Working with Alcoholic Clients

By Rob Hadley CHt
Working with Alcoholic Clients
Therapist with alcoholic client (Photo by © sylv1rob1 -

In the ten years since opening Vancouver Hypnotherapy we’ve seen well over six thousand clients, many of which have come to see us specifically about their alcohol use. While once Quit Smoking was the staple sales area for hypnotherapists, Alcohol Management is fast becoming an area of interest.

I am often asked to talk to hypnotherapists about working with alcohol clients. The first thing I point out is that, like working with any addictions client, don’t be too quick to say, ‘Yes, come on into my home office…’

We built a tool which we offer free to other therapists to predict the success levels of any addictions client. It’s rudimentary, but quite helpful when thinking about whether or not to take a client. You can find it and use it here:

Typically we have clients come in for a screening interview, to decide whether or not we want to take them on. This is usually a half hour talk and can lead straight into the first session. It is, however, an opportunity for us to say, ‘No way!’, if things don’t look workable. Our office is in a very nice and very secure office building, which is a beneficial factor. I would not advise seeing alcohol clients in your home.

Once you begin seeing the client for a series of sessions you are going to do a couple of things. The first is to establish a good understanding of the client. Forget about this being a one session deal. On average an alcohol management client will see you six or seven times. That number comes straight out of our analysis of ten years of alcohol clients, so it’s based on a lot of cases. You’ll have to get used to the idea that this is going to be a series of sessions and you will need a thorough understanding of the client.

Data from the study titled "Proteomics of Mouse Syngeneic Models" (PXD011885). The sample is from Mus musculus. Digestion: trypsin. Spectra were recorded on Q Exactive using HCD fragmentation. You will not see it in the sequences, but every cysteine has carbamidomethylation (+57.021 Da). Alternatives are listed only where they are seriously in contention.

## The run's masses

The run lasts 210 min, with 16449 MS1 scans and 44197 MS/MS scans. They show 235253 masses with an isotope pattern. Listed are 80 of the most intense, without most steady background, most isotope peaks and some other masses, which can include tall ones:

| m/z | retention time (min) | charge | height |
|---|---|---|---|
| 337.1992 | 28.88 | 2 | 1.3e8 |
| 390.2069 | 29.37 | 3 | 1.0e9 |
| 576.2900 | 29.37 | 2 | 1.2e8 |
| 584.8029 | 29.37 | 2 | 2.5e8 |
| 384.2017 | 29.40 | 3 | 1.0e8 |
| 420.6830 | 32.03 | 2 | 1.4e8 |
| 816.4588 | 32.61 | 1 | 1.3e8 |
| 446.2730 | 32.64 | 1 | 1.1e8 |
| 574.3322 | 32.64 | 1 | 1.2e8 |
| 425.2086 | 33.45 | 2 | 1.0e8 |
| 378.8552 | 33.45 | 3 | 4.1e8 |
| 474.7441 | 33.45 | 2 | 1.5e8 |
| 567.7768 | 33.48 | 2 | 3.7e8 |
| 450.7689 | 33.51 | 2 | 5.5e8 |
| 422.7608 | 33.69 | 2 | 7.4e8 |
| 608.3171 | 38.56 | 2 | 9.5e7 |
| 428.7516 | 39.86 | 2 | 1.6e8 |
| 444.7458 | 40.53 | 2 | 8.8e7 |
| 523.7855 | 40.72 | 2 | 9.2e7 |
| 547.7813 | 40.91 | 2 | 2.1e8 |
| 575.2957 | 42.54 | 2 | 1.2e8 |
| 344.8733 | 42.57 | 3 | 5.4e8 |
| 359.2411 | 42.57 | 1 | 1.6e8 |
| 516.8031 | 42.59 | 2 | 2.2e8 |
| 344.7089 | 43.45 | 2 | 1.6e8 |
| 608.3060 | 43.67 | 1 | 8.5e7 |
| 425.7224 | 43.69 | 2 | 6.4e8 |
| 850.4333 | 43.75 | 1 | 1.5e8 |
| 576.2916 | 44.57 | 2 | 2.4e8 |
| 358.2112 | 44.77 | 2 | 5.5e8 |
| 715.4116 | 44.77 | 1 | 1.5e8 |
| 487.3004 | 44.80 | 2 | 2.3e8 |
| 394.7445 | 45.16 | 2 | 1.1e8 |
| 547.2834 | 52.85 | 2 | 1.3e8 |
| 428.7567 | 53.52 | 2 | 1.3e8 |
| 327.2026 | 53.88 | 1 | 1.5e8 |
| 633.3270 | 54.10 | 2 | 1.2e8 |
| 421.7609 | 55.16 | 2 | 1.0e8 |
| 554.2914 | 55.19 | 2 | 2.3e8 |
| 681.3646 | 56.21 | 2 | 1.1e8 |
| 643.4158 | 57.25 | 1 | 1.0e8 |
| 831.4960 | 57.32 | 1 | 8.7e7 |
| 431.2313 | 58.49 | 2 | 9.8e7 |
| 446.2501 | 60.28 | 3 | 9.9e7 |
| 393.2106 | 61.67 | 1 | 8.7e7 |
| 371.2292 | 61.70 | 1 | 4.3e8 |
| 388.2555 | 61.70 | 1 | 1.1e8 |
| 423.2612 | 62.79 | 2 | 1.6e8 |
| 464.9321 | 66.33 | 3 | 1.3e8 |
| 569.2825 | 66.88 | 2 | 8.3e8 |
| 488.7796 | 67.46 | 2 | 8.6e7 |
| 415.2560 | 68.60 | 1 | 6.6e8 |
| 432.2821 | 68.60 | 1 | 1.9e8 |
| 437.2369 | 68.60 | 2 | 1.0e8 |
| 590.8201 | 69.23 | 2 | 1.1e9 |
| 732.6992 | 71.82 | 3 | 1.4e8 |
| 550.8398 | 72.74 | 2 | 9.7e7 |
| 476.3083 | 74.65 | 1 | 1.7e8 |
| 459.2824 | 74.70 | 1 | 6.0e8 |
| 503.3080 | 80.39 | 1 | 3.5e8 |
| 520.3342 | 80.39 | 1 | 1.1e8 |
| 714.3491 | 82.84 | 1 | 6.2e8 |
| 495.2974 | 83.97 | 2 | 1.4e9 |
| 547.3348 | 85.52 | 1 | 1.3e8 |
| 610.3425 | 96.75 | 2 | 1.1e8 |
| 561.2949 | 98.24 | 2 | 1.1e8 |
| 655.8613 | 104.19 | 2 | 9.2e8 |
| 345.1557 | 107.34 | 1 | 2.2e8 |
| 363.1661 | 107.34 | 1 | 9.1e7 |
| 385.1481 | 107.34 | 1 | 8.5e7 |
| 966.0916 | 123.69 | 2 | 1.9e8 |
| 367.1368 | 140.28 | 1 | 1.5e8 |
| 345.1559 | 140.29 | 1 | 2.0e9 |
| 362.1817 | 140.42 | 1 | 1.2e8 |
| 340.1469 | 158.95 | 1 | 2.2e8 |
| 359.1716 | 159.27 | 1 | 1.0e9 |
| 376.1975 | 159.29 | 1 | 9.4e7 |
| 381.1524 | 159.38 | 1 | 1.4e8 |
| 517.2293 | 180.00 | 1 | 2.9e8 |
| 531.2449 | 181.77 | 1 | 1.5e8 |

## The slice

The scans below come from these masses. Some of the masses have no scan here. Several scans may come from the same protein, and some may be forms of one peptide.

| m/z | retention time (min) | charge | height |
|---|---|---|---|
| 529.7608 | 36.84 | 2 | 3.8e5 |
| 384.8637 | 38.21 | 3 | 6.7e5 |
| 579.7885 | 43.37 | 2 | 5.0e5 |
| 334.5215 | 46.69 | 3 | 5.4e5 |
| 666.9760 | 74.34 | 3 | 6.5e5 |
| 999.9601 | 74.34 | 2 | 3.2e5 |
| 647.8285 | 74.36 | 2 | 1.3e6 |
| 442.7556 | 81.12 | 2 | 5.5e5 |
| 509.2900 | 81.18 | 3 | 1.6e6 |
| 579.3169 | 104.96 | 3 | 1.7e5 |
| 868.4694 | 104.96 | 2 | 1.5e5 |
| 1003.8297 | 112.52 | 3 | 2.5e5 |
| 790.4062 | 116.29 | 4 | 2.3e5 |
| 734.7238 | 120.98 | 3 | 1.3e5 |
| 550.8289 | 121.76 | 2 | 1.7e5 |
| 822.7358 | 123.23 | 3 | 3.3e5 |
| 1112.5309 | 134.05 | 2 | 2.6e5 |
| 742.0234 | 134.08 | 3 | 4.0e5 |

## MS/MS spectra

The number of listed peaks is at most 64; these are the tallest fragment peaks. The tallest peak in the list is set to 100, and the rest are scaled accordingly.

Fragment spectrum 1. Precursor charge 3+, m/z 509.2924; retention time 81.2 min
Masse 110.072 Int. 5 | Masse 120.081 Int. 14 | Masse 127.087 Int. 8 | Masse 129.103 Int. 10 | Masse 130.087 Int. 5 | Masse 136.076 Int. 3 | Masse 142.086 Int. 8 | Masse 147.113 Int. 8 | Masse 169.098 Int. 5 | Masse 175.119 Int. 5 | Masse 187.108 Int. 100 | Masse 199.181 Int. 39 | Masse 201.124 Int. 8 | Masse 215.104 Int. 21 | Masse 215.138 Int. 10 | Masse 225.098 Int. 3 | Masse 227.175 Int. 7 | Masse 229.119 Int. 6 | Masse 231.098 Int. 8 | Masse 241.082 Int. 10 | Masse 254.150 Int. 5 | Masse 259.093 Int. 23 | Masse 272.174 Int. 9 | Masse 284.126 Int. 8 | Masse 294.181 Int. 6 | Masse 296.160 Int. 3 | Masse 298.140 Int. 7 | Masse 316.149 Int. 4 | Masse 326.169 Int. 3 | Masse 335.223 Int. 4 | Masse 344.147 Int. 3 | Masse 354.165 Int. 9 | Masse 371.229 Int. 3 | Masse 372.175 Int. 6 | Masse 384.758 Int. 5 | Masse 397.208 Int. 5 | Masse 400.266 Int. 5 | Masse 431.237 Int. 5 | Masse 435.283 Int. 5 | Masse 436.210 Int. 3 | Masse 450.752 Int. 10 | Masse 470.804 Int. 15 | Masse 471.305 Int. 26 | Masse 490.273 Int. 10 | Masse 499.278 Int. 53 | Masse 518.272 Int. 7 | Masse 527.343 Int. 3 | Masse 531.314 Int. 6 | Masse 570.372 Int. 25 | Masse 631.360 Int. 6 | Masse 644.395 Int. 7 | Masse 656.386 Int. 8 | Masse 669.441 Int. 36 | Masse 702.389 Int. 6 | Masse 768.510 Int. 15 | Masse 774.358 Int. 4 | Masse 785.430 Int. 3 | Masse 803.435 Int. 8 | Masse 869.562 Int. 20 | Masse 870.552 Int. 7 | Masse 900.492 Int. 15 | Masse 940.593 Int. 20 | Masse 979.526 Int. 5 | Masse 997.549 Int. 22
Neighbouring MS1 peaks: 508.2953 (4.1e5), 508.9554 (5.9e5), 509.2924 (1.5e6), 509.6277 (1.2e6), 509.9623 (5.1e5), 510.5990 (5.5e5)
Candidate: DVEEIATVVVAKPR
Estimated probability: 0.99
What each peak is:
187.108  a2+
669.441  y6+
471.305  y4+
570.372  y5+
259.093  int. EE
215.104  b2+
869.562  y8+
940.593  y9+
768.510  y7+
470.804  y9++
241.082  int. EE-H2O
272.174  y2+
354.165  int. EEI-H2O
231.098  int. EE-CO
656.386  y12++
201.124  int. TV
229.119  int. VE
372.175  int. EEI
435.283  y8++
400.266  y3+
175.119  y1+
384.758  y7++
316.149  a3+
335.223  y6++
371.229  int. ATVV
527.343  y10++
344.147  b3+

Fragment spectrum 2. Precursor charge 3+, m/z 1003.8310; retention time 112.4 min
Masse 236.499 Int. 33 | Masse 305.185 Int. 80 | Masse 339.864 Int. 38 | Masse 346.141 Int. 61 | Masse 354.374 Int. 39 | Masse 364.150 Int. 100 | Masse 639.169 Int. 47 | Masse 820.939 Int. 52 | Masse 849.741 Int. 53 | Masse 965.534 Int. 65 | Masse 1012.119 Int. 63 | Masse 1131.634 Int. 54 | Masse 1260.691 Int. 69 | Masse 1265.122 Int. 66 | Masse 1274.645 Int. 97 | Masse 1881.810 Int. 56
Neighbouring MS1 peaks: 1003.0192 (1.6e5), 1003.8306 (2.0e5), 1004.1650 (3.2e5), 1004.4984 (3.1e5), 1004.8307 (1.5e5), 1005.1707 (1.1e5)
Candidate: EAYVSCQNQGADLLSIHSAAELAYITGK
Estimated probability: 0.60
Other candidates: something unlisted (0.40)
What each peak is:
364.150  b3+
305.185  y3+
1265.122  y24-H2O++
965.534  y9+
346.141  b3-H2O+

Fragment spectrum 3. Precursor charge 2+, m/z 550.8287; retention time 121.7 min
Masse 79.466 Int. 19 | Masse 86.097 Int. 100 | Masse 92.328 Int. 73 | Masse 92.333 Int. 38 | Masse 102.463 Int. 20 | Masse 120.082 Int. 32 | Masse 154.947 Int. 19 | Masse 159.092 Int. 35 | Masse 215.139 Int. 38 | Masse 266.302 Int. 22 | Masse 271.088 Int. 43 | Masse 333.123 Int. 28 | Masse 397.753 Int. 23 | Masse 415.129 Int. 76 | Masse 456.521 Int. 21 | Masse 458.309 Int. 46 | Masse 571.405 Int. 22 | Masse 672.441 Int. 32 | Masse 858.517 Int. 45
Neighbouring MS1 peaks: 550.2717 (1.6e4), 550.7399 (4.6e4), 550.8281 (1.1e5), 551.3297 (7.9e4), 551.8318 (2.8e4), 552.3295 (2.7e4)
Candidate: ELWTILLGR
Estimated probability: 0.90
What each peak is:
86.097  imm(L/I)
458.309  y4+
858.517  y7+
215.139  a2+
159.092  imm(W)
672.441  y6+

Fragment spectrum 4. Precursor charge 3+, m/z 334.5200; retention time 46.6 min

With is in mind you set about getting a good solid history of the client, and the client’s use of alcohol. Next you will need to look at the frequency and intensity of use. That’s very important. You don’t want to try to stop a heavy user of alcohol too swiftly. This can cause serious risks to the client, and have extremely dangerous consequences. Hypnosis is a very powerful tool, and to simply stop alcohol use can result in tremors, seizures or even a stroke. So, accurately understand the client’s use, frequency and intensity.

We developed a means to note this use and intensity. We see how many times a month they drink, and on a scale of 1 to 5 ask them to rate the intensity of use. A glass of wine every day for a month would be 30/30 and 1. Getting mildly drunk every weekend might be 8/30 and 3.

Our approach is to separate alcohol users into two groups; Constant Use Alcoholics, and Binge Use Alcohol Abusers. These two groups need very different approaches. In the case of constant use alcoholics a very moderated step down is always necessary. Their systems have become so used to being exposed to alcohol, a gentle withdrawal is the best approach.

Once you have built a comprehensive understanding of the client’s alcohol use, then you can begin the provision of a step down program. Using hypnosis to reinforce the levels of restriction on the types and intake of alcohol,you can reduce the use gradually, while stepping up a bit of exercise, and often it helps to lift the protein levels in the diet.

Hypnotherapy is a powerful tool for motivating the client to reduce alcohol use, while improving their general approach to health. During the course of this step down you are getting to know the client increasingly well, and likely beginning to understand where the client’s belief system around their alcohol use came from. This will likely be discovered over a couple of sessions, including one using regression to learn the client’s early experiences of alcohol, and discover associations the client has made with alcohol use.

Once you’ve gained this knowledge you’ll likely be able to bring it into play, to prevent the client slipping back into unhealthy use of alcohol. This approach seems to work well, and allows time for the client to get to know you, and build trust. In some instances you will move through moderation to complete exclusion. This is by no means necessary in all cases. We see about 8% need exclusion, and they almost always come from the Constant Use Alcohol group.

When working with alcohol clients the key is to take your time. Don’t rush anything. If you’d like a little more information contact me directly at

Rob Hadley Cht.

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